"He's a world shaker," said Constance Francois, a Baltimore Montessori eighth-grader. "He was the one who stood up. He was inspirational.
"If you think about it now, there are plenty of problems and issues that have to be faced in our generation," Francois said. "There's still discrimination against certain races and religions. I think it's good to look at all of our past world shakers to get ideas on how to change things that go on in our lifetime."
Cheyenne Clavin, 11, a sixth-grader at Franklin Middle School who visited the Lewis Museum Sunday with her father and younger sister, heard in King's famous speeches that "he tried to end racism," and said that struggle is still important because "people are still racist today, and it's not fair."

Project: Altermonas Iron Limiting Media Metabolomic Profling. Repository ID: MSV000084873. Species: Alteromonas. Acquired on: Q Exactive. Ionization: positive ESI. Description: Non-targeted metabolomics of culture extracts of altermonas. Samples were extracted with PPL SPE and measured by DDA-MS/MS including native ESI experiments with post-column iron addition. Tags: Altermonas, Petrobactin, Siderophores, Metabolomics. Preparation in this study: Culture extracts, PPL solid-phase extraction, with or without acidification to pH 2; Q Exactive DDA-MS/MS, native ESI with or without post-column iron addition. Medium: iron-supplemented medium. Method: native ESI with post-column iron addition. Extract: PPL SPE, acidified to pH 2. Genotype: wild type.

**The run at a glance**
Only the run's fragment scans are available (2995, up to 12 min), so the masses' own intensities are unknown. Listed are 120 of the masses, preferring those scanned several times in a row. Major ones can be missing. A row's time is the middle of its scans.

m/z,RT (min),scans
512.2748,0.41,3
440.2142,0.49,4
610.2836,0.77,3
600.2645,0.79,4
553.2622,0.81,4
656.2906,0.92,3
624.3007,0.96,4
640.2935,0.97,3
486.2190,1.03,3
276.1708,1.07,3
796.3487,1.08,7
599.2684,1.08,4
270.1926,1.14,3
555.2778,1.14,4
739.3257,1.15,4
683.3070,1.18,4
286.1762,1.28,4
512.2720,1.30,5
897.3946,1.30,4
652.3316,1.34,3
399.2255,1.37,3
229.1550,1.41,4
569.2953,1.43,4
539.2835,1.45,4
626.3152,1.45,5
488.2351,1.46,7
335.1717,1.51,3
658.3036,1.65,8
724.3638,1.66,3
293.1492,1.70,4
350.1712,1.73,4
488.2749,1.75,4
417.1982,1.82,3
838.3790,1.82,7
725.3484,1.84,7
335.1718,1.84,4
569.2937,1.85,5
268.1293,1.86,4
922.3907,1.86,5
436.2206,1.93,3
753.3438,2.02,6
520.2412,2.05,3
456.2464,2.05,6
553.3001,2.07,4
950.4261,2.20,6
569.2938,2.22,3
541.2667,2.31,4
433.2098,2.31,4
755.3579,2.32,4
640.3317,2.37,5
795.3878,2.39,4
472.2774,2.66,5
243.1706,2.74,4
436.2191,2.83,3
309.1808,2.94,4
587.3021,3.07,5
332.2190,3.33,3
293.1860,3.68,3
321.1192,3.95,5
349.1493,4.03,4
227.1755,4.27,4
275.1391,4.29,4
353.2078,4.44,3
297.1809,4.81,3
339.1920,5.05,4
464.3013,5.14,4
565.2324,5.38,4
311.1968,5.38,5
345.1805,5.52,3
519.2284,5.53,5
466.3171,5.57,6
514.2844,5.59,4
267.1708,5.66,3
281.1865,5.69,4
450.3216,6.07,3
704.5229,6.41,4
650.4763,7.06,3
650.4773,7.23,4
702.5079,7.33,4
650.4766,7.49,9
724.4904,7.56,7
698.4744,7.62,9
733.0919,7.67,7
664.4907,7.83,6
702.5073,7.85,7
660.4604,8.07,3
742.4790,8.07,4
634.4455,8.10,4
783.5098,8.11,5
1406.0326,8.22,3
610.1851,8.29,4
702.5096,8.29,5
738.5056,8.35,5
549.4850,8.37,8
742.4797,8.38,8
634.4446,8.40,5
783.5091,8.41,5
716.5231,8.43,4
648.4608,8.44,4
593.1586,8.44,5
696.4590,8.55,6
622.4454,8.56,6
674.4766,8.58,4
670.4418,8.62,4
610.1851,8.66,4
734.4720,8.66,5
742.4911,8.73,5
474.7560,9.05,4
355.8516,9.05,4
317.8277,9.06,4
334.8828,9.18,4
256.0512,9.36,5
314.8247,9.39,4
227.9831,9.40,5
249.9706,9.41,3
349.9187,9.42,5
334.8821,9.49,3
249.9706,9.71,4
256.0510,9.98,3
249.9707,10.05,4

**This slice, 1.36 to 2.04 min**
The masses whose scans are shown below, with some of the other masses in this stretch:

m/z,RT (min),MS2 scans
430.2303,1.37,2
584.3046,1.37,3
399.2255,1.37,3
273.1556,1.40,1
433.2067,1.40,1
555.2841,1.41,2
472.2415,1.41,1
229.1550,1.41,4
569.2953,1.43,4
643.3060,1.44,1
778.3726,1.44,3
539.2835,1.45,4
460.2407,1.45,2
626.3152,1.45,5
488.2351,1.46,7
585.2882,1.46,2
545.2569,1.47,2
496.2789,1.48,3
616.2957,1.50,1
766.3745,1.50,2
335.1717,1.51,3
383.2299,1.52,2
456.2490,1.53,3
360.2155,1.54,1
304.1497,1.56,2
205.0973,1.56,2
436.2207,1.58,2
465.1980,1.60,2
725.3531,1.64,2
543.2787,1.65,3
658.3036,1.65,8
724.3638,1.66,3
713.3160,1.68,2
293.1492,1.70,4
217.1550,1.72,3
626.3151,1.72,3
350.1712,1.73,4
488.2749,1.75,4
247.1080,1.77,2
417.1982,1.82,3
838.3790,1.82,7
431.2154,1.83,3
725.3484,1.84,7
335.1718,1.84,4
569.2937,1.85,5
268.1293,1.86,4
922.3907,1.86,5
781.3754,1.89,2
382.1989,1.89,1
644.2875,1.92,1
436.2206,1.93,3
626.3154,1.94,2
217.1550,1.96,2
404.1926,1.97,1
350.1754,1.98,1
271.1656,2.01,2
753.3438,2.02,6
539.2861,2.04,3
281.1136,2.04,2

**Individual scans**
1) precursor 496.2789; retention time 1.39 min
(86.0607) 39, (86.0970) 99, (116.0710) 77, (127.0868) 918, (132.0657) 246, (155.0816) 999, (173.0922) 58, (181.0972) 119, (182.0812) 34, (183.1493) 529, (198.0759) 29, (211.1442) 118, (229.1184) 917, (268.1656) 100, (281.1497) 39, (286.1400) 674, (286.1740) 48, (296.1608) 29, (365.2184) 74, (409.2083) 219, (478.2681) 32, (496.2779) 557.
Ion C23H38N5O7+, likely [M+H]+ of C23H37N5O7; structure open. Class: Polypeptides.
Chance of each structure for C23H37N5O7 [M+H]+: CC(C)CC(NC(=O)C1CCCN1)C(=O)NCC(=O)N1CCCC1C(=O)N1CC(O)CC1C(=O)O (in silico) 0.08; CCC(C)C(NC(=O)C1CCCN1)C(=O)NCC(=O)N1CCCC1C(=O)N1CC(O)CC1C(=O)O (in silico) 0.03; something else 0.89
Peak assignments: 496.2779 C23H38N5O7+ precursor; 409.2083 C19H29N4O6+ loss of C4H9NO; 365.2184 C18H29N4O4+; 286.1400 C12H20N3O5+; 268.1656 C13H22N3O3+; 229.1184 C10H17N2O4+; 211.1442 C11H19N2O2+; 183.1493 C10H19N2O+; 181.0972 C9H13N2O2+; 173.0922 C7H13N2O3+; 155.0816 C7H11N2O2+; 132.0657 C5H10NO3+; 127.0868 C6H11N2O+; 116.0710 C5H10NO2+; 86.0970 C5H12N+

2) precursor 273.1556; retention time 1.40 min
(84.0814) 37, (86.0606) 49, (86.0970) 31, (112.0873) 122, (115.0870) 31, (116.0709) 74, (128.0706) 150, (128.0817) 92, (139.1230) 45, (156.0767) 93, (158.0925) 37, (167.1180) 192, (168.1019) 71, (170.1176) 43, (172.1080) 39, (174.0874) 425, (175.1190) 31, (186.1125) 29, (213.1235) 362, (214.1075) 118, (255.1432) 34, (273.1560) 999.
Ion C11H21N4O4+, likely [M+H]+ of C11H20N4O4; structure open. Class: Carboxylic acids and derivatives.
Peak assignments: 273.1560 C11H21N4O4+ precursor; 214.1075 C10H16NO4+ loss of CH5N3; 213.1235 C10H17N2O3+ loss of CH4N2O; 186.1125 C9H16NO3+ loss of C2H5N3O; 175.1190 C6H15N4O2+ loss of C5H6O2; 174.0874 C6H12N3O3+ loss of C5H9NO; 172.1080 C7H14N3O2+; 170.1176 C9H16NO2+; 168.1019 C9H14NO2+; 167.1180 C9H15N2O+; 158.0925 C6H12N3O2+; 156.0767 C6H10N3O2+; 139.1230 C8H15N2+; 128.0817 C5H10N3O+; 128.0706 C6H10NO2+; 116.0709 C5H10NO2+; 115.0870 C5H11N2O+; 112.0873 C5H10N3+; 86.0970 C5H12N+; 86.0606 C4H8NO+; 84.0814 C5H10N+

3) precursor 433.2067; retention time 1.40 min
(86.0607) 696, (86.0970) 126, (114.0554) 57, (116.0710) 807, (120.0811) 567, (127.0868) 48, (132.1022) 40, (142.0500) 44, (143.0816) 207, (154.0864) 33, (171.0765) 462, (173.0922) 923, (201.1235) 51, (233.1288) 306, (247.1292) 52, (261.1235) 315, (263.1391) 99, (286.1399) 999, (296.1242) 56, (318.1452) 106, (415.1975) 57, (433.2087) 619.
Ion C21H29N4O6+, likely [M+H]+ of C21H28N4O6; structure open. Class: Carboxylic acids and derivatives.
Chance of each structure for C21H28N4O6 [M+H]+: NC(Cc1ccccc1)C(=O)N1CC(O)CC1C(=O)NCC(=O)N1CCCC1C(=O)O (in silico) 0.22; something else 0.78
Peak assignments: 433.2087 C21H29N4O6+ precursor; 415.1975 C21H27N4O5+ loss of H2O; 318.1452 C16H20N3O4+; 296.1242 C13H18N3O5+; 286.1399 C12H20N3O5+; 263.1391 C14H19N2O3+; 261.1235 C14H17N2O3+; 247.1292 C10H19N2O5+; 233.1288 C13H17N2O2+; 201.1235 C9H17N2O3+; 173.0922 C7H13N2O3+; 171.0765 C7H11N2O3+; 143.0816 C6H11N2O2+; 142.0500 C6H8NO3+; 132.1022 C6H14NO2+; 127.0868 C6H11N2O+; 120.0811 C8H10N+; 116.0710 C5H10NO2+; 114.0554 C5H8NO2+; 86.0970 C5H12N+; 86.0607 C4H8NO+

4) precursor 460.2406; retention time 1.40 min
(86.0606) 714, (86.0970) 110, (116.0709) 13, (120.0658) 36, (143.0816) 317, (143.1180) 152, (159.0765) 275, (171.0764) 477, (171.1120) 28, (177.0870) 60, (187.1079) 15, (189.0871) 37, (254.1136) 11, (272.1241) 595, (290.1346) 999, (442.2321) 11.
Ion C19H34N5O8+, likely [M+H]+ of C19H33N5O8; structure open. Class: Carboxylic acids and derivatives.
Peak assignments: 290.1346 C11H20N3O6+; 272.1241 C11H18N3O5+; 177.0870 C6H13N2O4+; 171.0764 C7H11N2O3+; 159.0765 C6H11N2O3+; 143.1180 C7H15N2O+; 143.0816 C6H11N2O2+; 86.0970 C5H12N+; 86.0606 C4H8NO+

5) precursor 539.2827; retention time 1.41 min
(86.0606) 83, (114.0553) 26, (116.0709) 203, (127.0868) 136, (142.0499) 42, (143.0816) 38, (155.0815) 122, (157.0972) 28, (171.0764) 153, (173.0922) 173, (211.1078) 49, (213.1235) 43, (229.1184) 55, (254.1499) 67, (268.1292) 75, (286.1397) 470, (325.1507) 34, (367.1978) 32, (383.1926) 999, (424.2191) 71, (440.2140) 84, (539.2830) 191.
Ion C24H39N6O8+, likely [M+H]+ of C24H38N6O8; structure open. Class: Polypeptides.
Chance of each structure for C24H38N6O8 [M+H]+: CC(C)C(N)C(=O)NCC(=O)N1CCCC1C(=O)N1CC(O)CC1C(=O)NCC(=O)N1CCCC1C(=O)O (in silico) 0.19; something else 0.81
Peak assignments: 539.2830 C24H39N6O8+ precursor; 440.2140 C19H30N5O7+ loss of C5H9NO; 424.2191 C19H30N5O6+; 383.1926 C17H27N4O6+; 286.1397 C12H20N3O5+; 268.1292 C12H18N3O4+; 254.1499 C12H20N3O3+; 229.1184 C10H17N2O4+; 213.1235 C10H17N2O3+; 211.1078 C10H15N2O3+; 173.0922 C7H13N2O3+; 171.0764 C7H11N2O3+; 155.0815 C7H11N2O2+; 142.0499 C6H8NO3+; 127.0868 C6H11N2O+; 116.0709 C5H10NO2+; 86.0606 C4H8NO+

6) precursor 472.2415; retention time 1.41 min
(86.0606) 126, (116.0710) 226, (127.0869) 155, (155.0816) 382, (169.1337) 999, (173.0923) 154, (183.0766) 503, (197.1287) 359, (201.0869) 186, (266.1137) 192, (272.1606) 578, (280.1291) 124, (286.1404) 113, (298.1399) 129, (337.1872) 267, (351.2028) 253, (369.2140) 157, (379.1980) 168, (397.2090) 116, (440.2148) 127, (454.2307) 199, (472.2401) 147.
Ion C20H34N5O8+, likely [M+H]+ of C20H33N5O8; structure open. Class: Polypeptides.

It's important that students see King in the light of today's world, and Friday's conference offered them opportunities to learn personal traits in line with King's message, said LaUanah King-Cassell, principal of St. James and John School.
"He was always an advocate for everyone being involved in the struggle, not just the adults, but youth as well," said King-Cassell. "Coming together today represents his life."
Hutton and Scott said an incident at school Thursday illustrated the messages they discussed on Friday. Scott said that a classmate, who is much smaller than him, hit him in the head with a golf ball. Scott was angry, but refrained from striking back.
"I said I was going to beat him up. But he was this little guy," Scott said. "I thought about it, and I just calmed down."
In doing so, Scott said, he later felt he had been the "bigger person."
Hutton agreed, "Literally."